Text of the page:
There are many things that drive me nuts about the leadership development industry.
One is the extreme over-simplification of a complex topic. Our social media feeds overflow with leadership articles outlining lists and lists of “Top Ten Essential Activities,” which – just by incorporating into my day – will guarantee my own high performance and that of my team and organization.
Can you hear my eyes rolling?
You won’t find any top ten lists here. Instead I’m sharing hard-won insights from 25+ years of experience, along with enduring concepts, tools, books and articles that I use and share with leaders time and again. In addition, I’ve included a few articles that I’ve penned (quite irregularly!) over the last few years. I hope you find these ideas practical and provocative.
One thing I know for sure
Change starts with you. You simply cannot get different results without tackling your own shit first. This truth has revealed itself to me over and over again, which inspired me to pull together a visual model to help describe the Five Areas of Focus that I work through with leaders all the time.
An essential part of becoming a great leader is really knowing ourselves… the good AND the bad. On the ‘good’ side, think strengths, values, purpose, passion, vision, goals. On the ‘bad’ side: anything that gets in the way of our effectiveness or detracts from the impact we want to have is something we need to inspect more closely. Typically, this means becoming aware of limiting beliefs we hold, assumptions that we make, the identity we hold for ourselves, our habits of thinking and behaviours that detract. Below you’ll find a couple of tools I use regularly with leaders that will get you started on your own discovery of who you are.
As a leader, it’s essential that we understand how we impact other people. Because we do, greatly. Most of us make the mistake of under-estimating our impact, or worse, not considering it at all. The way we begin to understand our impact on others is through feedback. A scary proposition I know, but essential. The tool that I use all the time is The Leadership Circle Profile™. It’s the best tool I’ve ever used. Below I’ve included a link to a website so you can take a peek and explore some of their great resources. I’ve also included a few easy feedback questions you can start using today with your direct reports, peers, boss and customers.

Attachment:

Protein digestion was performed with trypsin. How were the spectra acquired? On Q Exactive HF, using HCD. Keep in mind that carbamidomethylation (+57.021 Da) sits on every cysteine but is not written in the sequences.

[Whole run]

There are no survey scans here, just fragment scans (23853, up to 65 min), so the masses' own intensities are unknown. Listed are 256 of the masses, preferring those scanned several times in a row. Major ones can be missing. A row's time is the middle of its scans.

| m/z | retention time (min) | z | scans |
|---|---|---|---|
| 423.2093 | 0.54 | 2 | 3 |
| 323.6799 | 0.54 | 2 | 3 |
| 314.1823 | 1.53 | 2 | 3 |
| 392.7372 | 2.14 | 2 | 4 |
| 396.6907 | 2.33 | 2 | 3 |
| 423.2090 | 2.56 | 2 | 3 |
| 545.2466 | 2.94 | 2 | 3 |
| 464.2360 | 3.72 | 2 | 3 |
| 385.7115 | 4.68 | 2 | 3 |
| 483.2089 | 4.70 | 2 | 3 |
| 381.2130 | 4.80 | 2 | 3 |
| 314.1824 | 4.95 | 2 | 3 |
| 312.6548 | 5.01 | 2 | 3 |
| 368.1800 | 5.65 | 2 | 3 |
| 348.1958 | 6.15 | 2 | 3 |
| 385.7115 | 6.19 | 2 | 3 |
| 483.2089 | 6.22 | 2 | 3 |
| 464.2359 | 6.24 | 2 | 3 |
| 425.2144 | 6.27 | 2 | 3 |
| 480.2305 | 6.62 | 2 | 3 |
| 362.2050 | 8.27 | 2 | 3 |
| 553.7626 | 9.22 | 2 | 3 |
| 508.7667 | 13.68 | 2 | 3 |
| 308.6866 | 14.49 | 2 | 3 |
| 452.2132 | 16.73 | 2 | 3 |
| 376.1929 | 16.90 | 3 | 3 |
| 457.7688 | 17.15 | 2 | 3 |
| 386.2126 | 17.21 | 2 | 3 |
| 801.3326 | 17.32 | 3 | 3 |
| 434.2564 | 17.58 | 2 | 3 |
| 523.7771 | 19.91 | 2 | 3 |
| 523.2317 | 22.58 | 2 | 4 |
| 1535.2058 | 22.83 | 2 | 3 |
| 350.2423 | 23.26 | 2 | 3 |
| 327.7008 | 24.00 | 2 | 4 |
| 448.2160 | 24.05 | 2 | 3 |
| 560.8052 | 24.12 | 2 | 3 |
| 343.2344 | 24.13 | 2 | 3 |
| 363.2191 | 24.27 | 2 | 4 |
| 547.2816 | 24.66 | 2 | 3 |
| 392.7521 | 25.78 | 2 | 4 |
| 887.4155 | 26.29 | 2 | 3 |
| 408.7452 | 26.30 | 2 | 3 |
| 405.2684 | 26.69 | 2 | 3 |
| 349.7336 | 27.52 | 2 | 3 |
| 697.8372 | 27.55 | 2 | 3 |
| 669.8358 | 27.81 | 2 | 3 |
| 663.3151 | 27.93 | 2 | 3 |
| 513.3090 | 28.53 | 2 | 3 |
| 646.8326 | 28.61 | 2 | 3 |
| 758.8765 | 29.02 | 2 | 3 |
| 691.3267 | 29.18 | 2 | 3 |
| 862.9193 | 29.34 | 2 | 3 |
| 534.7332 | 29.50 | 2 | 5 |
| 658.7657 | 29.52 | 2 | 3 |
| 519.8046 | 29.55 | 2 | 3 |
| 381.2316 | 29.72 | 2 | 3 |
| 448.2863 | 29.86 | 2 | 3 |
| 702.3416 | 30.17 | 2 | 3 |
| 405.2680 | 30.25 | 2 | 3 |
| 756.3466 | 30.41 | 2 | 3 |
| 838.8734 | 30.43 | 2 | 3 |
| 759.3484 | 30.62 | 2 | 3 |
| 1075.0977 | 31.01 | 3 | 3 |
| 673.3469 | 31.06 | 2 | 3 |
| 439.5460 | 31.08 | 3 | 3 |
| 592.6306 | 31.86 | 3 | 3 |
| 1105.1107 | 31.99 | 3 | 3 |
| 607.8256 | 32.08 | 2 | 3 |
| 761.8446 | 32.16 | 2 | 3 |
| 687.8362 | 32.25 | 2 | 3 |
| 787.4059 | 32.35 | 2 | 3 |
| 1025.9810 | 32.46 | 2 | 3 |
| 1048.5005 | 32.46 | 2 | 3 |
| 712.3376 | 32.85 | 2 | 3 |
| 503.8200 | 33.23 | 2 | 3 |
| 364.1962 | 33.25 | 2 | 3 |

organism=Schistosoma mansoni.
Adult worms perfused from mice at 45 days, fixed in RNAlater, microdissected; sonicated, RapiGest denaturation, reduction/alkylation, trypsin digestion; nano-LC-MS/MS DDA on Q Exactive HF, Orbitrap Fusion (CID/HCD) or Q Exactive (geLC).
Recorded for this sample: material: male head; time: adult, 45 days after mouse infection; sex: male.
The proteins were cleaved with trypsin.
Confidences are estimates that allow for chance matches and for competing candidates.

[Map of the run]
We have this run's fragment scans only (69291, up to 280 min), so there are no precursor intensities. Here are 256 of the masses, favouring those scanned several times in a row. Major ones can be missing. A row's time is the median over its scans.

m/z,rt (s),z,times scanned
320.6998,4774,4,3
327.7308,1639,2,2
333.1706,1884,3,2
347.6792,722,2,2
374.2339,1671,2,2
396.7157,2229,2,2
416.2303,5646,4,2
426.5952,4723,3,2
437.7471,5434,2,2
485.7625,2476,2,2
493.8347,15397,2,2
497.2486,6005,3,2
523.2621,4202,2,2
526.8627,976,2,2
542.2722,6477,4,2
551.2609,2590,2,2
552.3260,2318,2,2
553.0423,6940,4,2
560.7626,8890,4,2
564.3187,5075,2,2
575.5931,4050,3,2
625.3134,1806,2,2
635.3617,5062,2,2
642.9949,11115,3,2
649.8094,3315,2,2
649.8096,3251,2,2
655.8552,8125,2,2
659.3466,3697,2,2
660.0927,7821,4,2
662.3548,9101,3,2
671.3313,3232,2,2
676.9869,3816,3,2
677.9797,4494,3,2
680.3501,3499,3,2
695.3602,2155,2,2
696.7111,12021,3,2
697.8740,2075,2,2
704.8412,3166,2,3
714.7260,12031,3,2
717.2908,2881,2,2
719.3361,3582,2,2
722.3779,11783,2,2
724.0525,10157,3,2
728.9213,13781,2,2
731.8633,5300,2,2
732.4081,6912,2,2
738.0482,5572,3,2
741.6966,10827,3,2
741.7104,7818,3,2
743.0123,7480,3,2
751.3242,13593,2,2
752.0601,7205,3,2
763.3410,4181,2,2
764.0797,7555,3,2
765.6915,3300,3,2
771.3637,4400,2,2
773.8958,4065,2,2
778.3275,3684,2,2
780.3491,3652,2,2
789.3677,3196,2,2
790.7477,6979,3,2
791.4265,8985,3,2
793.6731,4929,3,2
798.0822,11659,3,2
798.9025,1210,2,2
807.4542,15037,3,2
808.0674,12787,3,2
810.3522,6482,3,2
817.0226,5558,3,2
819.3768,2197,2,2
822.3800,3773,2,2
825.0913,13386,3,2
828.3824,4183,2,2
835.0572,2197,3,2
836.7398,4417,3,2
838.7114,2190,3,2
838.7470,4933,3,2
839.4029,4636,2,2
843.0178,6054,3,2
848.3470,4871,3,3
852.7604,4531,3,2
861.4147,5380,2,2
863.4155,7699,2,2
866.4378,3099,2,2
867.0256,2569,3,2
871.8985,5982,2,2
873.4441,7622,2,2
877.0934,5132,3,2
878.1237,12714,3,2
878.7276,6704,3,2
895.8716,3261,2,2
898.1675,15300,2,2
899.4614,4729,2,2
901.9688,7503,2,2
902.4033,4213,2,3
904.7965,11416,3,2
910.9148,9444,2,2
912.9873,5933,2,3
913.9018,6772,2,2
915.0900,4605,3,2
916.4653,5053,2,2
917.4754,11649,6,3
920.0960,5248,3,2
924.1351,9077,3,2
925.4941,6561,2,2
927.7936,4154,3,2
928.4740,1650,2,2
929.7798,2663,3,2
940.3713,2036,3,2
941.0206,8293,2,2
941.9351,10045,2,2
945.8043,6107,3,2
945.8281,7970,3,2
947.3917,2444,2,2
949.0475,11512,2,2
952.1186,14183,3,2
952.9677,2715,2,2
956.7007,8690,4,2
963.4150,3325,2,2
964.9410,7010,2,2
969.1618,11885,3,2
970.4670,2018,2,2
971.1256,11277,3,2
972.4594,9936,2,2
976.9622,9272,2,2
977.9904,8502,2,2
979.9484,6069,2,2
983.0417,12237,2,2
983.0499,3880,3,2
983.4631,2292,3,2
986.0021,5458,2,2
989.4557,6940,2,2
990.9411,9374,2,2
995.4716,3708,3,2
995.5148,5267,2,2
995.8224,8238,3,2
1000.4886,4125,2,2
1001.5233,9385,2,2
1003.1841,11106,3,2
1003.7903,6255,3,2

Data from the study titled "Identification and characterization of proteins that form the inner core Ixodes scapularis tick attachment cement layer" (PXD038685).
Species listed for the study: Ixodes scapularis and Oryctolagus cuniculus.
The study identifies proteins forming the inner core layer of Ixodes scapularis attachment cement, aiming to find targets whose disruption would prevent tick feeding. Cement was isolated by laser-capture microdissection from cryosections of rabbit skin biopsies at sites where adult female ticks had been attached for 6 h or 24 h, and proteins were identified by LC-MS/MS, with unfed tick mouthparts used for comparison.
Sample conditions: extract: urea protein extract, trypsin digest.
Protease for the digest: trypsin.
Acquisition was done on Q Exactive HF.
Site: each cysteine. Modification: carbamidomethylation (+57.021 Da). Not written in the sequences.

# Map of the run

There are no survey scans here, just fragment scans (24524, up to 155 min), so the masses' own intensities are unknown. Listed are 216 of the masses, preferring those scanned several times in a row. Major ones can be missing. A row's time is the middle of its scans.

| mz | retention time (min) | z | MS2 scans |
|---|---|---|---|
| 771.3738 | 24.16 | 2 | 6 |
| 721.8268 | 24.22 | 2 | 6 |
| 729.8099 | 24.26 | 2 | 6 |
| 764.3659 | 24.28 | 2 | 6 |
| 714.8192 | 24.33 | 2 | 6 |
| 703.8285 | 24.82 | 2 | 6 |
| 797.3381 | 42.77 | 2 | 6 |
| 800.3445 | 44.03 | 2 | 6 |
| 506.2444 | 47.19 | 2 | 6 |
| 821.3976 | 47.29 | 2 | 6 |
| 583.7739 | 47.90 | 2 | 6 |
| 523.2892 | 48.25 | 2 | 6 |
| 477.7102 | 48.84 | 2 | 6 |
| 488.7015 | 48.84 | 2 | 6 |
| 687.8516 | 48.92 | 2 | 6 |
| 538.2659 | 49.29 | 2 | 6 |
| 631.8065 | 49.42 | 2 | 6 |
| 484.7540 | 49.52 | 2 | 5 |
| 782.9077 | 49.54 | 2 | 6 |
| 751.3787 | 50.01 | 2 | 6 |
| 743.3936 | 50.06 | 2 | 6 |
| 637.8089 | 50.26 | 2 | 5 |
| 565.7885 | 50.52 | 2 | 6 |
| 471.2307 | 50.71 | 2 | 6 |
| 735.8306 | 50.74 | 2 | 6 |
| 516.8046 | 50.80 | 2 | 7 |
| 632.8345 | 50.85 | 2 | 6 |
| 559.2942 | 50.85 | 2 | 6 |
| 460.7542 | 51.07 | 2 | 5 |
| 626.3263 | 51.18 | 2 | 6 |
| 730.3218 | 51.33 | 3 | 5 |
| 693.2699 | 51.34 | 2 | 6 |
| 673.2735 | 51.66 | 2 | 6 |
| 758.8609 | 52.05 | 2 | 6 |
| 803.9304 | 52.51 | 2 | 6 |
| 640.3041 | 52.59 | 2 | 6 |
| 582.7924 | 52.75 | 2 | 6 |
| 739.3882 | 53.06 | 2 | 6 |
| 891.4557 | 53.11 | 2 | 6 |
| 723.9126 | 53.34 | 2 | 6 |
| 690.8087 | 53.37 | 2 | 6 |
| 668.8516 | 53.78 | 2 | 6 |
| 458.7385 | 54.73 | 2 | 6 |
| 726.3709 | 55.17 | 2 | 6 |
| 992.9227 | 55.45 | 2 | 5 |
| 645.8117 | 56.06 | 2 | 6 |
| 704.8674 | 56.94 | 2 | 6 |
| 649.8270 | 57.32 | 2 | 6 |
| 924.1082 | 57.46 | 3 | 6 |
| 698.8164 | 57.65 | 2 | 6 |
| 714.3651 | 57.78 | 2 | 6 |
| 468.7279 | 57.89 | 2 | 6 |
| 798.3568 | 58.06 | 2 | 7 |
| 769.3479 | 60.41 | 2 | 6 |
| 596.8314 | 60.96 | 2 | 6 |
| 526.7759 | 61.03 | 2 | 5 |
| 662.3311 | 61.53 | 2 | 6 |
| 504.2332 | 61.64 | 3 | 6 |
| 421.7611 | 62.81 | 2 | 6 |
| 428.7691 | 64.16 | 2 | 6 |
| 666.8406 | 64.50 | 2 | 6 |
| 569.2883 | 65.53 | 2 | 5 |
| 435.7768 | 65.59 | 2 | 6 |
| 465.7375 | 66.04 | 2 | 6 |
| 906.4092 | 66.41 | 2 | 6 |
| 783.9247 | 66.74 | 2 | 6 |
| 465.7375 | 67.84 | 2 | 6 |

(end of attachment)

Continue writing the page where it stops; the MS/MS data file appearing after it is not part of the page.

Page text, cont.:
Leadership is tough. Really, really tough. I don’t need to tell you that. Great leaders learn how to effectively self-manage their internal worlds (e.g. taking on new mindsets, controlling emotional bursts and impulses, being resilient and flexible in the face of obstacles, staying optimistic when pursuing tough goals, finding the courage to challenge others etc.). Below you’ll find an article from Richard Boyatzis, outlining a compelling case for why leaders need to effectively self-manage. And a couple of iconic books that provide both insight and strategies into managing your inner world.
Ever worked with someone who keeps using the same old stories and the same approaches, time and again, no matter what problem they encounter? The person that feels out of touch with today’s realities, and dated in their approaches and their thinking? Please don’t let that be you. Today’s work reality is far different than when most of us started our careers. Solving the problems we face today demand that we be more innovative, more agile and better able to deal with increased complexity. That won’t happen by accident. It requires us to be thoughtful and deliberate about how we learn and grow. It’s helpful to adopt a mindset of continuous learning – i.e. there is always something for us to learn and that our learning is never done. Below you’ll find a few of my favourite books that I hope will inspire you to take a conscious approach to how you evolve.
We need to understand how to get our own best performance before we can begin to truly understand how to get great performances from others. Most of us, though, work like we’re machines rather than humans. We think our energy is a reliable, never-ending resource (it isn’t) and that we’re just as productive working 12 hours a day vs. 7 hours a day (nope). This isn’t easy wisdom to come by, thanks to media, advertising and societal norms that reinforce images of us being superhuman. The world today seems to demand that we are always on, always connected. Our attention is fractured into a thousand different directions and email for many of has become the master vs. the tool it was designed to be. There are many elements to self-care that I work through with leaders. Setting boundaries around work. Making time for non-work-related priorities. Finding new methods to help prioritize work, including finding time every day to work in a deep, focused fashion on the most important priorities. Learning to say no. Finding better ways to forecast, plan and organize your work… (I can go on and on!) Below I’ve attached a few resources that I’ve found particularly helpful in my own learning journey in this area.